From Tiger to Underdog
As recently as the early 1990s, Ireland was still poor by Western European standards. From the mid-1990s to the mid-2000s, Ireland’s growth explosion as the “Celtic Tiger” was the rare Western counterpart to the surging “Asian Tigers” of China, Singapore, South Korea, and Taiwan. However, the booming times came to an end when Ireland became the first Eurozone country to officially enter recession as the global economic crisis began. The European economic financial crisis has had a severe impact on industries, communities, and businesses across the continent. The most competitive European economies, such as Germany, Switzerland, Finland and the UK, have been strong enough to largely carry on through the difficult crisis, although the human impact of austerity has proven contentious. The road has been tougher for the economies of Portugal, Ireland, Italy, Greece and Spain (PIIGS), which have desperately tried to stay afloat despite increased sovereign debt, massive unemployment rates, slumping wages, and anemic consumer spending. The weight of austerity has ignited political controversy in these countries and across the continent, unleashing populist and right-wing reaction to the economic crisis.
Ireland Weathers Economic Headwinds
Ireland’s economy was plunged into a full-fledged nationwide recession. The ripple effect of slashed wages and unemployment rates as high as 15% thrust hardship on families across the island. While Greece and Cyprus (to a lesser degree) languish, the EU bailouts have allowed the economies of Ireland, Spain, Portugal, and Latvia to turn towards a recovery.
Even though the Irish economy is far from a full recovery, Ireland has seen a steady rebound within the past few years as the government has focused on initiatives to strengthen the economy. For once, the government has taken active efforts to encourage start-ups and bring in foreign investment and jobs to Ireland. Low corporation taxes, an accessible location, access to the EU single-market, and strong political support has made attractive incentives for upcoming businesses to invest in Ireland. As mentioned in our Ireland’s Upcoming Claim to Fame Goes Beyond Guinness post, part of the rebound has been focused on transforming Ireland into a breeding ground for startups and biotech.
The focus on incentivizing startups and companies to build in Ireland has had a positive effect in helping Ireland rebound from the recession. As more businesses start setting up shop in Ireland, unemployment has dropped and average earnings are on the incline. In 2012, Ireland’s unemployment rates were peaking 15% and now unemployment is starting to settle below 9%. As said by Michael Noonan, Minister of Finance, Ireland, “I have always regarded the labour market as the best barometer of trends in the Irish economy and am particularly pleased that the latest figures show broad-based employment growth across the Irish economy, with increases recorded throughout the country and in virtually all economic sectors. The latest figures show that 140 000 net jobs have been created since the low point of the crisis, representing an 8% increase in the level of employment.” Some of these statistics are fueled by the recent pharma presence and are projected to continue to have a positive impact. It’s a win win for Ireland’s economy and overseas companies because people can now have a source to find jobs and companies have talent to pick from.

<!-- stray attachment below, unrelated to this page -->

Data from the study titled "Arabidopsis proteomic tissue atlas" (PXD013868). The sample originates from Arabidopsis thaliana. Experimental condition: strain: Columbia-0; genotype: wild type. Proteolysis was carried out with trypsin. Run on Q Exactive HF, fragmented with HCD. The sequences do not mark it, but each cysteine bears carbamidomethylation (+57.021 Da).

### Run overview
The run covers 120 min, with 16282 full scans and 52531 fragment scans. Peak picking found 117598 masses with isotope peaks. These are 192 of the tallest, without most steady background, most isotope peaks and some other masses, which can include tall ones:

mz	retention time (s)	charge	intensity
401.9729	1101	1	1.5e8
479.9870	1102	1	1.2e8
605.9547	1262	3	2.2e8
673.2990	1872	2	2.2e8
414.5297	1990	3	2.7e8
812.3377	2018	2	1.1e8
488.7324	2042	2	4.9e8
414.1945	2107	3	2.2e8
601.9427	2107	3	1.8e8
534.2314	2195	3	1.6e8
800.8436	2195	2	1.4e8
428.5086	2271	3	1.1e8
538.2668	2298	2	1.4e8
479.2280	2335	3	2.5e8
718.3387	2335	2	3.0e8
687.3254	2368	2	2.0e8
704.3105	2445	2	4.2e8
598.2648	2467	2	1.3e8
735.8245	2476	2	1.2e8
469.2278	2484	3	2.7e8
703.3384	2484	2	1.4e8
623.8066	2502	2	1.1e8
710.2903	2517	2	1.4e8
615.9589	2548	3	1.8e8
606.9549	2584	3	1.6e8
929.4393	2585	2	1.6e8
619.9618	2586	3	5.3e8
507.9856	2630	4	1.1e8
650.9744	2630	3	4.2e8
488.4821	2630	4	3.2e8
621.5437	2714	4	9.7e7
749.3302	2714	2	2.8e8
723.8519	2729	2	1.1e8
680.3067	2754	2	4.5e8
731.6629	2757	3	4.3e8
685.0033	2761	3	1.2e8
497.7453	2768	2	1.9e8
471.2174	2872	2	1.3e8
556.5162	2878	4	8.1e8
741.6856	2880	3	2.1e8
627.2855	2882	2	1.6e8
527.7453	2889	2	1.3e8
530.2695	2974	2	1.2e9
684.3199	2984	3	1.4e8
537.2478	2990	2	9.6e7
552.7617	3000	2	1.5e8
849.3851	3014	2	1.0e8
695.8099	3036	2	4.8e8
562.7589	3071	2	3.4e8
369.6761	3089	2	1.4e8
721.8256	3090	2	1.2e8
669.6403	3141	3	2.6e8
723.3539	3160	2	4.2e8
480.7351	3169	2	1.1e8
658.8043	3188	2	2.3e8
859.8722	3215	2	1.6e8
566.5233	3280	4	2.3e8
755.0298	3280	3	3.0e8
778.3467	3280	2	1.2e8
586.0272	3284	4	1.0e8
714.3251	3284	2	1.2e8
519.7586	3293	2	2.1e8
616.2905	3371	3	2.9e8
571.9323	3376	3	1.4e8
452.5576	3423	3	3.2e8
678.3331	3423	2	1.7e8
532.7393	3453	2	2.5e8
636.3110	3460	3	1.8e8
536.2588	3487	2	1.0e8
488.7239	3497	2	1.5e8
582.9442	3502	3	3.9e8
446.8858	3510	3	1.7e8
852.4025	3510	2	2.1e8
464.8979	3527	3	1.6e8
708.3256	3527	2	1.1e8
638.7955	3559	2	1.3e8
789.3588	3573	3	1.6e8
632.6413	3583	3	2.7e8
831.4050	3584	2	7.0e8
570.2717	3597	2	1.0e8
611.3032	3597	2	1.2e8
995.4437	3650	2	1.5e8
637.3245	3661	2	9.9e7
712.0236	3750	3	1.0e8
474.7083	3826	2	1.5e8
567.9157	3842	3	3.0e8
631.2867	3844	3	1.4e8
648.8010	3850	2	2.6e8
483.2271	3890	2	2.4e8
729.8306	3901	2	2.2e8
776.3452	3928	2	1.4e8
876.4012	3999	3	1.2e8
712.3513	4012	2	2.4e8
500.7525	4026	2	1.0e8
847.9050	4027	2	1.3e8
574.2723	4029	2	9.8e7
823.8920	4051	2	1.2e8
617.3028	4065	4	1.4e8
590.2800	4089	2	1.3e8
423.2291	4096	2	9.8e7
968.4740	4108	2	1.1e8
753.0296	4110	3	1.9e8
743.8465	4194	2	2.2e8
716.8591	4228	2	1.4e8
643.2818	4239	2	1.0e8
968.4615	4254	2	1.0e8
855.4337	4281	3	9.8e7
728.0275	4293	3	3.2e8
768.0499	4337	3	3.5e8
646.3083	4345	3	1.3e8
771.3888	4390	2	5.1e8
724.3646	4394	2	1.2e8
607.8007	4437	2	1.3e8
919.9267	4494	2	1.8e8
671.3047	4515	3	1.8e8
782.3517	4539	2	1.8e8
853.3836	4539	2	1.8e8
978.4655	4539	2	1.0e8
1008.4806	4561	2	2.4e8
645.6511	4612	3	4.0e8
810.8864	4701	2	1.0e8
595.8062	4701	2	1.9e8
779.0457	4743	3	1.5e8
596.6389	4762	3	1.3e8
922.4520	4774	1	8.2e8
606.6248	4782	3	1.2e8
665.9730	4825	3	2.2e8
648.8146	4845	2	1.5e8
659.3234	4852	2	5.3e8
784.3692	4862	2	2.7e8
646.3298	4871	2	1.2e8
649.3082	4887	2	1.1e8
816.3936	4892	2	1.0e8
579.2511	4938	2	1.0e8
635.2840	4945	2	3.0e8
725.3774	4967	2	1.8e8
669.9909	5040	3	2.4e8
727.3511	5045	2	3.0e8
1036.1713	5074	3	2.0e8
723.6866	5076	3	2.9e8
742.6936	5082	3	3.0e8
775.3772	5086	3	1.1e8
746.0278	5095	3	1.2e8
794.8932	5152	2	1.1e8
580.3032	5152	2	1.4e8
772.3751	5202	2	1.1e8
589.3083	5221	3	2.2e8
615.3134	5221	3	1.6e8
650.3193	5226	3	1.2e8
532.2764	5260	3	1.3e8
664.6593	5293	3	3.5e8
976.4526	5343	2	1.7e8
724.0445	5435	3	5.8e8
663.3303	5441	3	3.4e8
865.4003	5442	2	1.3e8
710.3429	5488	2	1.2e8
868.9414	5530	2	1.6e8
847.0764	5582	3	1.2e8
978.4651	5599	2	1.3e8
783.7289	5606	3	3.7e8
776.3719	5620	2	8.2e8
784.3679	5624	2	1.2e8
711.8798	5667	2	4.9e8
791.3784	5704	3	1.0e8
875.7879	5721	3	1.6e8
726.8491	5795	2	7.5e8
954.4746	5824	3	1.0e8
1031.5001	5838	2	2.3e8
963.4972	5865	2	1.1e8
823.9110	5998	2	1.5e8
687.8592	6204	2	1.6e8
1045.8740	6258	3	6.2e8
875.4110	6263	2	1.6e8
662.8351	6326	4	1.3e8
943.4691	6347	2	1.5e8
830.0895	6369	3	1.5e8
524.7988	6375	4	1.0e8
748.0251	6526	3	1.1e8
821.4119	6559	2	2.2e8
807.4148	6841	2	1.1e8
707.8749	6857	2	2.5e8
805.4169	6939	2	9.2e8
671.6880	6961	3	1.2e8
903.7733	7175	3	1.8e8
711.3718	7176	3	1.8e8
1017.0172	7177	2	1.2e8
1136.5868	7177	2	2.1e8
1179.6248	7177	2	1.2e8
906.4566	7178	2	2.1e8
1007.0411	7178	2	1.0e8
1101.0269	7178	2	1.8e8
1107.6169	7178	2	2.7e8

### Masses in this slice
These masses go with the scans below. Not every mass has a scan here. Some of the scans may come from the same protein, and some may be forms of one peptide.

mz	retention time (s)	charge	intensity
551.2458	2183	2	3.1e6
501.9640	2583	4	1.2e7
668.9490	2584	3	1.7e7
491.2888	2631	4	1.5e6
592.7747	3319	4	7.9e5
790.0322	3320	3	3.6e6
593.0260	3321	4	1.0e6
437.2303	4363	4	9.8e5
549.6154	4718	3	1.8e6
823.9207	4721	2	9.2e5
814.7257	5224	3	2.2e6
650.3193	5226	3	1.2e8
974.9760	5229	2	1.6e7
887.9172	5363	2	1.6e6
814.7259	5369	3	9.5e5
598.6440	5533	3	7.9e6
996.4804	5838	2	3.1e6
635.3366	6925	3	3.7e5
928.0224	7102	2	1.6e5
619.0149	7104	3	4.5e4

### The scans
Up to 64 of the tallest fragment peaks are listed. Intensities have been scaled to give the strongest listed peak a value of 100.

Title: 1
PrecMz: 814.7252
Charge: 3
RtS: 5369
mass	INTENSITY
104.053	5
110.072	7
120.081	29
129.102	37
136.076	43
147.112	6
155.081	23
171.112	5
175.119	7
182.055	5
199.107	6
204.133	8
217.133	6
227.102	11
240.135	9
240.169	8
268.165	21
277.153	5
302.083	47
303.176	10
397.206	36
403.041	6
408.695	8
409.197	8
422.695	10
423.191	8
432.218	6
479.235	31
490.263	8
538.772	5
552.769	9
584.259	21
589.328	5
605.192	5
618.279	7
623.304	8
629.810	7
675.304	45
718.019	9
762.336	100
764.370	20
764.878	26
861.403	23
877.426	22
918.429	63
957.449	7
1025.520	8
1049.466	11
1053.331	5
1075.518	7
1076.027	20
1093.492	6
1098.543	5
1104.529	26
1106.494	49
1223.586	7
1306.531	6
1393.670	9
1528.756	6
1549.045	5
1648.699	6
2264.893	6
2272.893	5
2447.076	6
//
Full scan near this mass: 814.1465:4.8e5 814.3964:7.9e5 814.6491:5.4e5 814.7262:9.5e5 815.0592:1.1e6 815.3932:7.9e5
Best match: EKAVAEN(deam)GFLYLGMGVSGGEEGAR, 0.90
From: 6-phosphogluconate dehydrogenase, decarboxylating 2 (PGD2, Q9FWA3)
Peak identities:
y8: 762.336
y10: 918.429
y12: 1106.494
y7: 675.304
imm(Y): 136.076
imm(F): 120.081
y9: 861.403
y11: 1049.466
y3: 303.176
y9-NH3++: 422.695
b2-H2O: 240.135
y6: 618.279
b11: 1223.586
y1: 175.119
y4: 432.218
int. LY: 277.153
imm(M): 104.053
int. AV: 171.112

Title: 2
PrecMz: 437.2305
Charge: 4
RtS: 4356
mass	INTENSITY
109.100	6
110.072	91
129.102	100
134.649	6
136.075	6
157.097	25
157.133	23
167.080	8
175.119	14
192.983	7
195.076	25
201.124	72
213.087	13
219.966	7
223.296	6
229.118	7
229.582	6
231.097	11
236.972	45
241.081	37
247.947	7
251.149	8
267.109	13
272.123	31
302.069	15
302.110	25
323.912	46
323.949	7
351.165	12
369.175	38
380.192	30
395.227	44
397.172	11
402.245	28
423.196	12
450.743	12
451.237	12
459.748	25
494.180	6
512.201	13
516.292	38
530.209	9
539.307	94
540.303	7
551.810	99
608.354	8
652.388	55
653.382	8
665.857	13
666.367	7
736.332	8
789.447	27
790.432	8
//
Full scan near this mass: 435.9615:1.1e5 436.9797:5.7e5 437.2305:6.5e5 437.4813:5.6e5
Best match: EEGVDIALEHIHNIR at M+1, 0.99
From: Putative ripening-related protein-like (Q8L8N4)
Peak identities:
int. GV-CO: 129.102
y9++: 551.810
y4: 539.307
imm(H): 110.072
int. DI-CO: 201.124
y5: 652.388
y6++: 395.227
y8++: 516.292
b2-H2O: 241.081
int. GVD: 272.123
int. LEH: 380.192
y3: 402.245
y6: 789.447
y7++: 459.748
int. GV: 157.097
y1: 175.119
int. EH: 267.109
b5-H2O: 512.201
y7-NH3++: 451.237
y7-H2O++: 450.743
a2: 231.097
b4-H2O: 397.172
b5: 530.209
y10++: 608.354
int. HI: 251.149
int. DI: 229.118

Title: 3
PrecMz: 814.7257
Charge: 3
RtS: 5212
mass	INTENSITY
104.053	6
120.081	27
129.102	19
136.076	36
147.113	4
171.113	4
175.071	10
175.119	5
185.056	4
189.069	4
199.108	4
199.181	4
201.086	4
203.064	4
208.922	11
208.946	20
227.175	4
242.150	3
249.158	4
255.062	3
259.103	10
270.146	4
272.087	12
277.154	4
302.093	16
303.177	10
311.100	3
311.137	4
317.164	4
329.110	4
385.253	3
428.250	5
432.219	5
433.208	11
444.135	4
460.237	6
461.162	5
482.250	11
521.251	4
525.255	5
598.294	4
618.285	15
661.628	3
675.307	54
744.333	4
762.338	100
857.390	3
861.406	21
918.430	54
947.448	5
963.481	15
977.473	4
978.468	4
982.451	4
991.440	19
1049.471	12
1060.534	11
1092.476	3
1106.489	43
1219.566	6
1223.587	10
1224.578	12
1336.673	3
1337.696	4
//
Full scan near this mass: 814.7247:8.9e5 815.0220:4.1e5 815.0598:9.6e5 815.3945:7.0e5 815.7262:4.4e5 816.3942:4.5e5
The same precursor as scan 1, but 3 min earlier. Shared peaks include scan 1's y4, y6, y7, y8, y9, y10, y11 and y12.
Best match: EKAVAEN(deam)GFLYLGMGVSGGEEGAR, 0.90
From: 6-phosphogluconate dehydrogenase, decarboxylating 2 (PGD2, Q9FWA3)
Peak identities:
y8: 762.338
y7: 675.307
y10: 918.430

Pharma’s Future Landscape in Ireland
Even though the pharma sector is a fairly new contributor to Ireland’s economy, there are been a slew of positive outcomes that are projected to continue for years to come. The 1960’s were a pretty significant decade for Ireland, after all singer Bono was born. But unfortunately this post is not about Bono and U2. Pharma setup a substantial presence in the 1960’s focused on the production of active ingredients in bulk. Those products would then be exported to other countries, who would process them into finished products like tablets, capsules, etc. With the change of events, companies can start focusing on production in Ireland versus exporting to other countries. This allowed for efficiencies within the manufacturing processes, reducing export and import costs.
An influx of pharma companies are also feeding into the research space. We are seeing more companies setting up research hubs that not only feed into production, but also feed into collaborative initiatives with many universities in Ireland. As a result, this is not only fueling the job market, but it is also fueling the education system in Ireland.
With over 120 companies setting up shop in Ireland, the potential of this market is ever growing and evolving. In Ireland, 9 out of 10 of the largest pharma companies have presence. As said by the Irish Pharmaceutical Healthcare Association (ipha), “Ireland is now the largest net exporter of pharmaceuticals in the EU accounting for over 50% of all exports from the country. An important aspect in the development of the sector, which has helped to significantly boost its contribution to the Irish economy, has been the success of the sector in diversifying the nature of its investment in Ireland from the original bulk active plants to higher value activities. The maintenance of a culture of support for innovation is significant to the success of such a move up the value chain.” With this focus, Ireland is growing and evolving as it is considered to have high quality standards, a promising economy, which makes it ideal for manufacturing.